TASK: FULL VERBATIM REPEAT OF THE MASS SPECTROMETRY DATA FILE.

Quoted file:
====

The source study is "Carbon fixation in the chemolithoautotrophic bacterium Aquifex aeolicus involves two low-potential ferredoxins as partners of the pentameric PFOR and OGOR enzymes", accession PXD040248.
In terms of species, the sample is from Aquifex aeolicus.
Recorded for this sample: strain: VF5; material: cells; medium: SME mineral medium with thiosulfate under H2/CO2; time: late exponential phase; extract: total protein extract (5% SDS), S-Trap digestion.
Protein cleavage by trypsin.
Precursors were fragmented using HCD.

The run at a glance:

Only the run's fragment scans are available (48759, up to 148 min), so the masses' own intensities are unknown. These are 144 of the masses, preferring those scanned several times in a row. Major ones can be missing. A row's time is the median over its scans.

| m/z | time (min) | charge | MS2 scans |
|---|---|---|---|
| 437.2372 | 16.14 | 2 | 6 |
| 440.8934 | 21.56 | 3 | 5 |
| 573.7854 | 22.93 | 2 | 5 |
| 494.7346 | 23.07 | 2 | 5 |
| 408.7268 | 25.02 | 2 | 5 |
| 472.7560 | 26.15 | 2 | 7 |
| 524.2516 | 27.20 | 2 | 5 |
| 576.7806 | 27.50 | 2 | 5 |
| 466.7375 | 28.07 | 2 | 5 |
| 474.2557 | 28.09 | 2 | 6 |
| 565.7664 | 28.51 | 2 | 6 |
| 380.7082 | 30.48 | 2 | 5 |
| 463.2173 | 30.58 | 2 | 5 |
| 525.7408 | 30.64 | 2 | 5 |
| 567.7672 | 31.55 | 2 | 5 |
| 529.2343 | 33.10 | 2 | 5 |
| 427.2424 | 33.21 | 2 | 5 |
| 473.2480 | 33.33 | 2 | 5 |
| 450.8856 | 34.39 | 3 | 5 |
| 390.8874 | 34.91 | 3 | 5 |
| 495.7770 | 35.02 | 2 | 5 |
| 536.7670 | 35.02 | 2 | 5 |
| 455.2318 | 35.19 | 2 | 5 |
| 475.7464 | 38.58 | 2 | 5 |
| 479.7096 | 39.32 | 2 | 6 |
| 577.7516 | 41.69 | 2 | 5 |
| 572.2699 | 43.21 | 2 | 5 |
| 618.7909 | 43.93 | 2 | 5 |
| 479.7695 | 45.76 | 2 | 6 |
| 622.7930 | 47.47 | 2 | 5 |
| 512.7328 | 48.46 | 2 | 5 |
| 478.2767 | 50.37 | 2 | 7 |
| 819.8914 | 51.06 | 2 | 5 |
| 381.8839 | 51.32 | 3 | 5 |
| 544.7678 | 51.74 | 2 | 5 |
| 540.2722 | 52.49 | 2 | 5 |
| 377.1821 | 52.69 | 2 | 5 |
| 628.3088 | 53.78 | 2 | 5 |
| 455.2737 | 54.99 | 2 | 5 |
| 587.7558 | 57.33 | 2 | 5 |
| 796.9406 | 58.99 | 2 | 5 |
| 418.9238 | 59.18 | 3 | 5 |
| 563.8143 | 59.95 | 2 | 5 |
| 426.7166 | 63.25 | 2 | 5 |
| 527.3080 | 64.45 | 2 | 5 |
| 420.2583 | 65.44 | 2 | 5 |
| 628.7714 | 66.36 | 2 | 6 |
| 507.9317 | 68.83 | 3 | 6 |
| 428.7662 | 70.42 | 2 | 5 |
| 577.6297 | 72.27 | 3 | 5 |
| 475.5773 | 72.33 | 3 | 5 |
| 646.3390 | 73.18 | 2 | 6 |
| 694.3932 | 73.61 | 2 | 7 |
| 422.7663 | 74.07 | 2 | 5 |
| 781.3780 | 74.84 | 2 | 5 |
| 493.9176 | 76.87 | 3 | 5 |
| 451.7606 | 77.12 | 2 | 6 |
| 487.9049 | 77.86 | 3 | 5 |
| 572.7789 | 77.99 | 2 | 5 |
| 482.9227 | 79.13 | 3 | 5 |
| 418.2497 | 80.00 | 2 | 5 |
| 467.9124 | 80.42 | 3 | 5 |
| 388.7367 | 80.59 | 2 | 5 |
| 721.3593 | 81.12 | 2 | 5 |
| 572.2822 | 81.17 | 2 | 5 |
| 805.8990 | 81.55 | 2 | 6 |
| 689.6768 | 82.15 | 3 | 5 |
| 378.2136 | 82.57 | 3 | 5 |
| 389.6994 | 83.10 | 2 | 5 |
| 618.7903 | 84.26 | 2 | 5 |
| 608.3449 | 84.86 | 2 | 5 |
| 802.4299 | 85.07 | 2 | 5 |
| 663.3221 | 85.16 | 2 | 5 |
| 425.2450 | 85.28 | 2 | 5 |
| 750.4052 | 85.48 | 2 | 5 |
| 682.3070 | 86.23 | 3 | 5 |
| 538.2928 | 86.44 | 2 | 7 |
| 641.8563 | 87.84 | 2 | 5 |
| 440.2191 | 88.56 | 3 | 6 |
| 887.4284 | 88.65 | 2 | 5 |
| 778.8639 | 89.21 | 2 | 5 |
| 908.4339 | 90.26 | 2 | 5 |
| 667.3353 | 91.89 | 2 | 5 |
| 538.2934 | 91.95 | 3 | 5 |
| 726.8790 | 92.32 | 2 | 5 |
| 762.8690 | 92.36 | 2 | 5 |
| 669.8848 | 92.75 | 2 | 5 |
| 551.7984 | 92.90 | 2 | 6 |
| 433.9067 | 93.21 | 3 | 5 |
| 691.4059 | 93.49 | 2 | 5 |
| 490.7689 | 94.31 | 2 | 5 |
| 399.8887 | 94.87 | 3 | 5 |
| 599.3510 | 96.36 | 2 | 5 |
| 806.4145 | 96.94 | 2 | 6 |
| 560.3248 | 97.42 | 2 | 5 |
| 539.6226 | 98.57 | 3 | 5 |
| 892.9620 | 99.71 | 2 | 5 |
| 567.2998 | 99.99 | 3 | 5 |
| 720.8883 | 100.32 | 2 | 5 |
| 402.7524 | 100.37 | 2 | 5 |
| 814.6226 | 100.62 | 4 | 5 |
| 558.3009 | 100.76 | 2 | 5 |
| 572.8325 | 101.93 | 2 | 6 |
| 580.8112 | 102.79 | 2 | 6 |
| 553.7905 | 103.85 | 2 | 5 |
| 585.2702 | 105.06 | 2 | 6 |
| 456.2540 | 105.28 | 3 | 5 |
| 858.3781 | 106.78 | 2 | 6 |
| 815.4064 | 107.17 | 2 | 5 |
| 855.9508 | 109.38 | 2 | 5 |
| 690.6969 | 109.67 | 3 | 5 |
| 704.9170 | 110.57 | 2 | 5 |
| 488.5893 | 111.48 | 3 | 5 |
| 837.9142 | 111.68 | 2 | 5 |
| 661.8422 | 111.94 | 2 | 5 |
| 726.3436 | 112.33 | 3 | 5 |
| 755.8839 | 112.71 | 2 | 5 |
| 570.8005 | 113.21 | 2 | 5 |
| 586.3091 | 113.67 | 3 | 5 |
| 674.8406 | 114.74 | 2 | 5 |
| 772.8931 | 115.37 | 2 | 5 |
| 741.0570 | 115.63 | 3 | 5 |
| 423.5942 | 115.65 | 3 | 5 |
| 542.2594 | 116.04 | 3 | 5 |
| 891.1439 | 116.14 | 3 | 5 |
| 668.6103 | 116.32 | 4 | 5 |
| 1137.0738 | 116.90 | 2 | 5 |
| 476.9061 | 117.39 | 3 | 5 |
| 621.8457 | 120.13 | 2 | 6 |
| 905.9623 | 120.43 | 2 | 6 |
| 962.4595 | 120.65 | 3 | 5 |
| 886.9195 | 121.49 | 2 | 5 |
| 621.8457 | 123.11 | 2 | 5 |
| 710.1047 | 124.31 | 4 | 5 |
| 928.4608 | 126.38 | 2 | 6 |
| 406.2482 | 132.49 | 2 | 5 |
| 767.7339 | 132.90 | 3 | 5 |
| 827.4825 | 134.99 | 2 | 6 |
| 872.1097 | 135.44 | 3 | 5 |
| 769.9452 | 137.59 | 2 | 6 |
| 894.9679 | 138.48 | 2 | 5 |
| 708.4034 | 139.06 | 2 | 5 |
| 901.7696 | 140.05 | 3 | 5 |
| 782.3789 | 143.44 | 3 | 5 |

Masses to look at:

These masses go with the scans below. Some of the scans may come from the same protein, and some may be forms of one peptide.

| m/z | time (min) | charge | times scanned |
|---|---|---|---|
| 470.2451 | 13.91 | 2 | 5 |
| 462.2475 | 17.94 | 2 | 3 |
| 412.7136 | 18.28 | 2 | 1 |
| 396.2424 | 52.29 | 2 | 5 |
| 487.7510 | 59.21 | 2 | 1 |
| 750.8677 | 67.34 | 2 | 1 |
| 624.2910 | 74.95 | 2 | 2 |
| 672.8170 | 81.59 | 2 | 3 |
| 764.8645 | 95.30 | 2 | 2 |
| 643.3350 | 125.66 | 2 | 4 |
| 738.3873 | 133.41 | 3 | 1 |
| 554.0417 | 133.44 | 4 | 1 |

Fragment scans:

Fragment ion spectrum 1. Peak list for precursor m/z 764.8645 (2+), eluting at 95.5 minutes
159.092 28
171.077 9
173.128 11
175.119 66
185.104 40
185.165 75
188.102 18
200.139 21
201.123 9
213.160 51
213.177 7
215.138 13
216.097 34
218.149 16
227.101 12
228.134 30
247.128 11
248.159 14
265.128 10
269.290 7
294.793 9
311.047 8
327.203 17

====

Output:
The source study is "Carbon fixation in the chemolithoautotrophic bacterium Aquifex aeolicus involves two low-potential ferredoxins as partners of the pentameric PFOR and OGOR enzymes", accession PXD040248.
In terms of species, the sample is from Aquifex aeolicus.
Recorded for this sample: strain: VF5; material: cells; medium: SME mineral medium with thiosulfate under H2/CO2; time: late exponential phase; extract: total protein extract (5% SDS), S-Trap digestion.
Protein cleavage by trypsin.
Precursors were fragmented using HCD.

The run at a glance:

Only the run's fragment scans are available (48759, up to 148 min), so the masses' own intensities are unknown. These are 144 of the masses, preferring those scanned several times in a row. Major ones can be missing. A row's time is the median over its scans.

| m/z | time (min) | charge | MS2 scans |
|---|---|---|---|
| 437.2372 | 16.14 | 2 | 6 |
| 440.8934 | 21.56 | 3 | 5 |
| 573.7854 | 22.93 | 2 | 5 |
| 494.7346 | 23.07 | 2 | 5 |
| 408.7268 | 25.02 | 2 | 5 |
| 472.7560 | 26.15 | 2 | 7 |
| 524.2516 | 27.20 | 2 | 5 |
| 576.7806 | 27.50 | 2 | 5 |
| 466.7375 | 28.07 | 2 | 5 |
| 474.2557 | 28.09 | 2 | 6 |
| 565.7664 | 28.51 | 2 | 6 |
| 380.7082 | 30.48 | 2 | 5 |
| 463.2173 | 30.58 | 2 | 5 |
| 525.7408 | 30.64 | 2 | 5 |
| 567.7672 | 31.55 | 2 | 5 |
| 529.2343 | 33.10 | 2 | 5 |
| 427.2424 | 33.21 | 2 | 5 |
| 473.2480 | 33.33 | 2 | 5 |
| 450.8856 | 34.39 | 3 | 5 |
| 390.8874 | 34.91 | 3 | 5 |
| 495.7770 | 35.02 | 2 | 5 |
| 536.7670 | 35.02 | 2 | 5 |
| 455.2318 | 35.19 | 2 | 5 |
| 475.7464 | 38.58 | 2 | 5 |
| 479.7096 | 39.32 | 2 | 6 |
| 577.7516 | 41.69 | 2 | 5 |
| 572.2699 | 43.21 | 2 | 5 |
| 618.7909 | 43.93 | 2 | 5 |
| 479.7695 | 45.76 | 2 | 6 |
| 622.7930 | 47.47 | 2 | 5 |
| 512.7328 | 48.46 | 2 | 5 |
| 478.2767 | 50.37 | 2 | 7 |
| 819.8914 | 51.06 | 2 | 5 |
| 381.8839 | 51.32 | 3 | 5 |
| 544.7678 | 51.74 | 2 | 5 |
| 540.2722 | 52.49 | 2 | 5 |
| 377.1821 | 52.69 | 2 | 5 |
| 628.3088 | 53.78 | 2 | 5 |
| 455.2737 | 54.99 | 2 | 5 |
| 587.7558 | 57.33 | 2 | 5 |
| 796.9406 | 58.99 | 2 | 5 |
| 418.9238 | 59.18 | 3 | 5 |
| 563.8143 | 59.95 | 2 | 5 |
| 426.7166 | 63.25 | 2 | 5 |
| 527.3080 | 64.45 | 2 | 5 |
| 420.2583 | 65.44 | 2 | 5 |
| 628.7714 | 66.36 | 2 | 6 |
| 507.9317 | 68.83 | 3 | 6 |
| 428.7662 | 70.42 | 2 | 5 |
| 577.6297 | 72.27 | 3 | 5 |
| 475.5773 | 72.33 | 3 | 5 |
| 646.3390 | 73.18 | 2 | 6 |
| 694.3932 | 73.61 | 2 | 7 |
| 422.7663 | 74.07 | 2 | 5 |
| 781.3780 | 74.84 | 2 | 5 |
| 493.9176 | 76.87 | 3 | 5 |
| 451.7606 | 77.12 | 2 | 6 |
| 487.9049 | 77.86 | 3 | 5 |
| 572.7789 | 77.99 | 2 | 5 |
| 482.9227 | 79.13 | 3 | 5 |
| 418.2497 | 80.00 | 2 | 5 |
| 467.9124 | 80.42 | 3 | 5 |
| 388.7367 | 80.59 | 2 | 5 |
| 721.3593 | 81.12 | 2 | 5 |
| 572.2822 | 81.17 | 2 | 5 |
| 805.8990 | 81.55 | 2 | 6 |
| 689.6768 | 82.15 | 3 | 5 |
| 378.2136 | 82.57 | 3 | 5 |
| 389.6994 | 83.10 | 2 | 5 |
| 618.7903 | 84.26 | 2 | 5 |
| 608.3449 | 84.86 | 2 | 5 |
| 802.4299 | 85.07 | 2 | 5 |
| 663.3221 | 85.16 | 2 | 5 |
| 425.2450 | 85.28 | 2 | 5 |
| 750.4052 | 85.48 | 2 | 5 |
| 682.3070 | 86.23 | 3 | 5 |
| 538.2928 | 86.44 | 2 | 7 |
| 641.8563 | 87.84 | 2 | 5 |
| 440.2191 | 88.56 | 3 | 6 |
| 887.4284 | 88.65 | 2 | 5 |
| 778.8639 | 89.21 | 2 | 5 |
| 908.4339 | 90.26 | 2 | 5 |
| 667.3353 | 91.89 | 2 | 5 |
| 538.2934 | 91.95 | 3 | 5 |
| 726.8790 | 92.32 | 2 | 5 |
| 762.8690 | 92.36 | 2 | 5 |
| 669.8848 | 92.75 | 2 | 5 |
| 551.7984 | 92.90 | 2 | 6 |
| 433.9067 | 93.21 | 3 | 5 |
| 691.4059 | 93.49 | 2 | 5 |
| 490.7689 | 94.31 | 2 | 5 |
| 399.8887 | 94.87 | 3 | 5 |
| 599.3510 | 96.36 | 2 | 5 |
| 806.4145 | 96.94 | 2 | 6 |
| 560.3248 | 97.42 | 2 | 5 |
| 539.6226 | 98.57 | 3 | 5 |
| 892.9620 | 99.71 | 2 | 5 |
| 567.2998 | 99.99 | 3 | 5 |
| 720.8883 | 100.32 | 2 | 5 |
| 402.7524 | 100.37 | 2 | 5 |
| 814.6226 | 100.62 | 4 | 5 |
| 558.3009 | 100.76 | 2 | 5 |
| 572.8325 | 101.93 | 2 | 6 |
| 580.8112 | 102.79 | 2 | 6 |
| 553.7905 | 103.85 | 2 | 5 |
| 585.2702 | 105.06 | 2 | 6 |
| 456.2540 | 105.28 | 3 | 5 |
| 858.3781 | 106.78 | 2 | 6 |
| 815.4064 | 107.17 | 2 | 5 |
| 855.9508 | 109.38 | 2 | 5 |
| 690.6969 | 109.67 | 3 | 5 |
| 704.9170 | 110.57 | 2 | 5 |
| 488.5893 | 111.48 | 3 | 5 |
| 837.9142 | 111.68 | 2 | 5 |
| 661.8422 | 111.94 | 2 | 5 |
| 726.3436 | 112.33 | 3 | 5 |
| 755.8839 | 112.71 | 2 | 5 |
| 570.8005 | 113.21 | 2 | 5 |
| 586.3091 | 113.67 | 3 | 5 |
| 674.8406 | 114.74 | 2 | 5 |
| 772.8931 | 115.37 | 2 | 5 |
| 741.0570 | 115.63 | 3 | 5 |
| 423.5942 | 115.65 | 3 | 5 |
| 542.2594 | 116.04 | 3 | 5 |
| 891.1439 | 116.14 | 3 | 5 |
| 668.6103 | 116.32 | 4 | 5 |
| 1137.0738 | 116.90 | 2 | 5 |
| 476.9061 | 117.39 | 3 | 5 |
| 621.8457 | 120.13 | 2 | 6 |
| 905.9623 | 120.43 | 2 | 6 |
| 962.4595 | 120.65 | 3 | 5 |
| 886.9195 | 121.49 | 2 | 5 |
| 621.8457 | 123.11 | 2 | 5 |
| 710.1047 | 124.31 | 4 | 5 |
| 928.4608 | 126.38 | 2 | 6 |
| 406.2482 | 132.49 | 2 | 5 |
| 767.7339 | 132.90 | 3 | 5 |
| 827.4825 | 134.99 | 2 | 6 |
| 872.1097 | 135.44 | 3 | 5 |
| 769.9452 | 137.59 | 2 | 6 |
| 894.9679 | 138.48 | 2 | 5 |
| 708.4034 | 139.06 | 2 | 5 |
| 901.7696 | 140.05 | 3 | 5 |
| 782.3789 | 143.44 | 3 | 5 |

Masses to look at:

These masses go with the scans below. Some of the scans may come from the same protein, and some may be forms of one peptide.

| m/z | time (min) | charge | times scanned |
|---|---|---|---|
| 470.2451 | 13.91 | 2 | 5 |
| 462.2475 | 17.94 | 2 | 3 |
| 412.7136 | 18.28 | 2 | 1 |
| 396.2424 | 52.29 | 2 | 5 |
| 487.7510 | 59.21 | 2 | 1 |
| 750.8677 | 67.34 | 2 | 1 |
| 624.2910 | 74.95 | 2 | 2 |
| 672.8170 | 81.59 | 2 | 3 |
| 764.8645 | 95.30 | 2 | 2 |
| 643.3350 | 125.66 | 2 | 4 |
| 738.3873 | 133.41 | 3 | 1 |
| 554.0417 | 133.44 | 4 | 1 |

Fragment scans:

Fragment ion spectrum 1. Peak list for precursor m/z 764.8645 (2+), eluting at 95.5 minutes
159.092 28
171.077 9
173.128 11
175.119 66
185.104 40
185.165 75
188.102 18
200.139 21
201.123 9
213.160 51
213.177 7
215.138 13
216.097 34
218.149 16
227.101 12
228.134 30
247.128 11
248.159 14
265.128 10
269.290 7
294.793 9
311.047 8
327.203 17